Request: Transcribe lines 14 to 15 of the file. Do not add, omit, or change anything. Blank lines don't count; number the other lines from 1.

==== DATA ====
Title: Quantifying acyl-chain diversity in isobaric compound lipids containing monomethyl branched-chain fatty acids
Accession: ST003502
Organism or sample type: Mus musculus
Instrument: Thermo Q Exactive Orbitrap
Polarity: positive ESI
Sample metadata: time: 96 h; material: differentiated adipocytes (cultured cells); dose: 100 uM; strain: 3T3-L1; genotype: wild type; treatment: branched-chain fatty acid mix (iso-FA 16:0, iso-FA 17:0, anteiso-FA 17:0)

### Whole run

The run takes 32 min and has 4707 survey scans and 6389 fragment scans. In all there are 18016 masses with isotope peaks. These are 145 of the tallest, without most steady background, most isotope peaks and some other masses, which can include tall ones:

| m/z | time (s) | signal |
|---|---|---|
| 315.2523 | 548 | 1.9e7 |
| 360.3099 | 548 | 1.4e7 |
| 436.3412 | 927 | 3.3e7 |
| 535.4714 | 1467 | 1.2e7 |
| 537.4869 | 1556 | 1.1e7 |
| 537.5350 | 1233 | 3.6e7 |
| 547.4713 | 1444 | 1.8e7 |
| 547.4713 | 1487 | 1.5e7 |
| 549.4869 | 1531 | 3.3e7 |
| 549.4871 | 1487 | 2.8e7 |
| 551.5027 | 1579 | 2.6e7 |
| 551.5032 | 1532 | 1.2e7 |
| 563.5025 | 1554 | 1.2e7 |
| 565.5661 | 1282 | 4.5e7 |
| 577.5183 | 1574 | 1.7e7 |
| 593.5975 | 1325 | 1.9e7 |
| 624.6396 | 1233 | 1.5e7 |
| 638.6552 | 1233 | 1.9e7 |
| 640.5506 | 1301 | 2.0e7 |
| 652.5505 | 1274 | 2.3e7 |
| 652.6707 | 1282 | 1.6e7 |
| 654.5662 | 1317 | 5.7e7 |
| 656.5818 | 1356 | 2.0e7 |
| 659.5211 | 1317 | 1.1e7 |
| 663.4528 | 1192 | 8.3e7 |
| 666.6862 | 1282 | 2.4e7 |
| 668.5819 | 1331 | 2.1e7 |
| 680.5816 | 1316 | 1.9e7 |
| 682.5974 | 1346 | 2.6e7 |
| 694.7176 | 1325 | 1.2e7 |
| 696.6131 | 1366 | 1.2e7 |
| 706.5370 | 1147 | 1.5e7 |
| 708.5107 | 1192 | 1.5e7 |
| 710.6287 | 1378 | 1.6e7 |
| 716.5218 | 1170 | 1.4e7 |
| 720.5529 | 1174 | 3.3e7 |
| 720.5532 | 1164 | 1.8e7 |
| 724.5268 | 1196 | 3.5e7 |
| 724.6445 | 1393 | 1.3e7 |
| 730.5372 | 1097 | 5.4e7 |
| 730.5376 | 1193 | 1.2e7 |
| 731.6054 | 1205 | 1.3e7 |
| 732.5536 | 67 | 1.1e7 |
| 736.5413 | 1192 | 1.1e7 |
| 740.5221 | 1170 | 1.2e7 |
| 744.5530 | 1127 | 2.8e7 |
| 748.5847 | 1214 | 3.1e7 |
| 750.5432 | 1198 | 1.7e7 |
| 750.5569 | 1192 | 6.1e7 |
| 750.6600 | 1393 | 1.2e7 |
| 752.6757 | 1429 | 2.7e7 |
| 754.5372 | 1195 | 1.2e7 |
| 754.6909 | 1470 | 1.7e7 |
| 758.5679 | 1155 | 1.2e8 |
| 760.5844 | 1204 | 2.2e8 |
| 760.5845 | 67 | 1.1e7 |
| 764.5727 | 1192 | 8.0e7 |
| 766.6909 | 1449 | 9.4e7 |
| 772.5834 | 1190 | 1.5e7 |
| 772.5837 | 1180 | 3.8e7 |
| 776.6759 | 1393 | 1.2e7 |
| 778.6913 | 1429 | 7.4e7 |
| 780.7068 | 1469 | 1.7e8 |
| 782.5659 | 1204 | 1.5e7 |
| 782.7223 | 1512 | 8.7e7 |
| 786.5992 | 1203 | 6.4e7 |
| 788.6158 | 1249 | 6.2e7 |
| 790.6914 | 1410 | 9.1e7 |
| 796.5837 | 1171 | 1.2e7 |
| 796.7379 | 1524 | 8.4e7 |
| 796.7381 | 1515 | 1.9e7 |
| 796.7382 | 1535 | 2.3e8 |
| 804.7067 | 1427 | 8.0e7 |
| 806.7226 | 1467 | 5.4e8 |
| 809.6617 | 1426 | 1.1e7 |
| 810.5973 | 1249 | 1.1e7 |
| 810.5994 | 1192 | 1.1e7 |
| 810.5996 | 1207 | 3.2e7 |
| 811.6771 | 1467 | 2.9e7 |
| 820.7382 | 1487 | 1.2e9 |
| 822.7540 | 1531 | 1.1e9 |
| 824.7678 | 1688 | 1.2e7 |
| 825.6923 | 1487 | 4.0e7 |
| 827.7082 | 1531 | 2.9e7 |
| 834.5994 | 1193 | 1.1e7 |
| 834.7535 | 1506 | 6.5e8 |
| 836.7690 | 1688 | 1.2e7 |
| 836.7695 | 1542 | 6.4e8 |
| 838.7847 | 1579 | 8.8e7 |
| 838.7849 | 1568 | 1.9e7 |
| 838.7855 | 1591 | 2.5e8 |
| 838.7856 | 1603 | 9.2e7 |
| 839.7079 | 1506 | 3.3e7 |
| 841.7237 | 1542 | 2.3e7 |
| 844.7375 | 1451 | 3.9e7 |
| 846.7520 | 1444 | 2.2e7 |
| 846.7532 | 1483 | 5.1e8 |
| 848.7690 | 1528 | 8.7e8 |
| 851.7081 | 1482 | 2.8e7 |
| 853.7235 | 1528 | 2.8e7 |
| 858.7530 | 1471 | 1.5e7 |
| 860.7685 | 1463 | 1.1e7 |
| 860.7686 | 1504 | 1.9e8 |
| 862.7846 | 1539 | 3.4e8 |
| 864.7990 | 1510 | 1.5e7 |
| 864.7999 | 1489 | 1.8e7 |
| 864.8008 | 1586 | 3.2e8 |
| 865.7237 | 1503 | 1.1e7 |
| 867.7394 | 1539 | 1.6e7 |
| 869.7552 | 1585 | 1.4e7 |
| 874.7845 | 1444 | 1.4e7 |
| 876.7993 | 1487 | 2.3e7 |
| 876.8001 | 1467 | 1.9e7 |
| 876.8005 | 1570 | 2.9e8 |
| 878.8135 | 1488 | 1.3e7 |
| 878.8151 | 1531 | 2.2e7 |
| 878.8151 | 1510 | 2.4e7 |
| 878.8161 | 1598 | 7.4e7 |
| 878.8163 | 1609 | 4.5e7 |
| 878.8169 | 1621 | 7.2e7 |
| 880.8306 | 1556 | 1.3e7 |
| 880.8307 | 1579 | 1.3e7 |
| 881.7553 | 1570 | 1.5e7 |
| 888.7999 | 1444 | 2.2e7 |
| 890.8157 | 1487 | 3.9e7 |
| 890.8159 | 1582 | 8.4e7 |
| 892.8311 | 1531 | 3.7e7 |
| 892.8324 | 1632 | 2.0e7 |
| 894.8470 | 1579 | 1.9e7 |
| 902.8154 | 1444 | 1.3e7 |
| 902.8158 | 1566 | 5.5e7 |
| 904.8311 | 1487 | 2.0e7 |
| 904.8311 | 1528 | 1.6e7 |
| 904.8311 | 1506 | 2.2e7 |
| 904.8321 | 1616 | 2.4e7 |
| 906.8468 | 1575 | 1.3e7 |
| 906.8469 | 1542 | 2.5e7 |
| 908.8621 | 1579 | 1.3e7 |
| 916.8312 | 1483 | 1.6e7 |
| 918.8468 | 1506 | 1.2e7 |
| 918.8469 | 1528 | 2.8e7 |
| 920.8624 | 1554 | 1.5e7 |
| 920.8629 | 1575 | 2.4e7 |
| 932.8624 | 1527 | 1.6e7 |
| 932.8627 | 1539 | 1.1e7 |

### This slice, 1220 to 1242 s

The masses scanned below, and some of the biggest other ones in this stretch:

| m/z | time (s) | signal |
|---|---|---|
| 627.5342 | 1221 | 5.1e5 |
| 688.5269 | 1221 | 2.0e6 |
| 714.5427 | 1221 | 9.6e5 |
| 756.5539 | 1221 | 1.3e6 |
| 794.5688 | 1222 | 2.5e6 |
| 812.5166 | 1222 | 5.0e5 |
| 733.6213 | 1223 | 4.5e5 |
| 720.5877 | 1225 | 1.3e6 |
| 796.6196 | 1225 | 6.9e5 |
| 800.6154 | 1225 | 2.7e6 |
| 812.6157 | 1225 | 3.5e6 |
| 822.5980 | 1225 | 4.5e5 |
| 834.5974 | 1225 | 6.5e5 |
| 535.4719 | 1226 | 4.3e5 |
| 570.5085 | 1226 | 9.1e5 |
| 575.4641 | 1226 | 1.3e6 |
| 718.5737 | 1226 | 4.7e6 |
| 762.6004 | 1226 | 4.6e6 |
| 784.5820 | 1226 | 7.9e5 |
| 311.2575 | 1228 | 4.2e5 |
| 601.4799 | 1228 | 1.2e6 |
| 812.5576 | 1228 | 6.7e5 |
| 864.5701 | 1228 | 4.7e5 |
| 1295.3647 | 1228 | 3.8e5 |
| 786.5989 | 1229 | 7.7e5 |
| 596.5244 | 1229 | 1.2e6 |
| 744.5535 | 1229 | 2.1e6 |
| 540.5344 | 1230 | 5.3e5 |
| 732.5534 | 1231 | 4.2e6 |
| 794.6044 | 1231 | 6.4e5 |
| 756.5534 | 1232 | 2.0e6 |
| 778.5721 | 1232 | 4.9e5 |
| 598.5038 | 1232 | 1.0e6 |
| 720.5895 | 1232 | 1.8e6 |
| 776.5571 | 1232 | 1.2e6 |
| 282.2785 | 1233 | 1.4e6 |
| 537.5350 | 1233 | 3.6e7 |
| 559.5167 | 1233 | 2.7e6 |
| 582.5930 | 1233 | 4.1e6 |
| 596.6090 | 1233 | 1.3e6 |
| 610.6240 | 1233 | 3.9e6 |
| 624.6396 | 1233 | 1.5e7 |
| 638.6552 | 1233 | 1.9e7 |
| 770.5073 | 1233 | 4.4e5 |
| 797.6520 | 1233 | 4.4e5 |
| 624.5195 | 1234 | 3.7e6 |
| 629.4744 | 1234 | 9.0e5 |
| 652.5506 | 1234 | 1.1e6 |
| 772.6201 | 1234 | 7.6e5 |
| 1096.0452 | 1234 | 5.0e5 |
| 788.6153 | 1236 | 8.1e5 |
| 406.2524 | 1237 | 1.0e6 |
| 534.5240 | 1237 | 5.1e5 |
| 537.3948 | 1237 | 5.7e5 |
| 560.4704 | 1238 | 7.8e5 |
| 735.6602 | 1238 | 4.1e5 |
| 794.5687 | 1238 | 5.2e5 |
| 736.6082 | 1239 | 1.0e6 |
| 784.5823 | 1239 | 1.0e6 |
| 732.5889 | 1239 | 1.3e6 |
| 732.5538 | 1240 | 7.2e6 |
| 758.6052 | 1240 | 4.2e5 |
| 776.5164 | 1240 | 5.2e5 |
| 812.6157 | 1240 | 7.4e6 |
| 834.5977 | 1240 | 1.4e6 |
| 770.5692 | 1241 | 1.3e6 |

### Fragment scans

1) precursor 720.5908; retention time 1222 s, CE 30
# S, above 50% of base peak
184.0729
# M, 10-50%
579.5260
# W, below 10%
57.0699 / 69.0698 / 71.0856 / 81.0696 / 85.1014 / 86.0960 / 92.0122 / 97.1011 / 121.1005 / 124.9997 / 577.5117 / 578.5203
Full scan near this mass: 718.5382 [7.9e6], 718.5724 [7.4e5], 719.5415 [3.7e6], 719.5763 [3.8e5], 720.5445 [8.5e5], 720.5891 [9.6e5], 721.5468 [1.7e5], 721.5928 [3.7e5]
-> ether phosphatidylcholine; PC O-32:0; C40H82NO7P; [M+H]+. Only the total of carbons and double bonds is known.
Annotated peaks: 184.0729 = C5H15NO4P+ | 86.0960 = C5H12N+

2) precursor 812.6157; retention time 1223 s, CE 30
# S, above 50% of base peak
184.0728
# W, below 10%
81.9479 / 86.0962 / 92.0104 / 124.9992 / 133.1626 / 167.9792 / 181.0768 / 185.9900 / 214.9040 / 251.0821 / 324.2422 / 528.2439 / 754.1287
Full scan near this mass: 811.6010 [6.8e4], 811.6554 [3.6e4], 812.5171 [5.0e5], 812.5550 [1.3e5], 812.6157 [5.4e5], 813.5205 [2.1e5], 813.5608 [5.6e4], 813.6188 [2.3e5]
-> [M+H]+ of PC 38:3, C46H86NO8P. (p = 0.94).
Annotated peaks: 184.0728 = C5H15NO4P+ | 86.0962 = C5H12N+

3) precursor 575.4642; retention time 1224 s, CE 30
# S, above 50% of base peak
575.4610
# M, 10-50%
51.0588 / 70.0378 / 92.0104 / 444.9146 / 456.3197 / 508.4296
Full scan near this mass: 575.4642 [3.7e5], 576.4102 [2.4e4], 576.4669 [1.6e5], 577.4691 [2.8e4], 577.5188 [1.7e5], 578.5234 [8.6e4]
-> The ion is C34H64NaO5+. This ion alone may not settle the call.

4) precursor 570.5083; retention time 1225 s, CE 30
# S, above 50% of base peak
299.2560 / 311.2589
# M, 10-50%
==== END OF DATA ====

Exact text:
| 535.4714 | 1467 | 1.2e7 |
| 537.4869 | 1556 | 1.1e7 |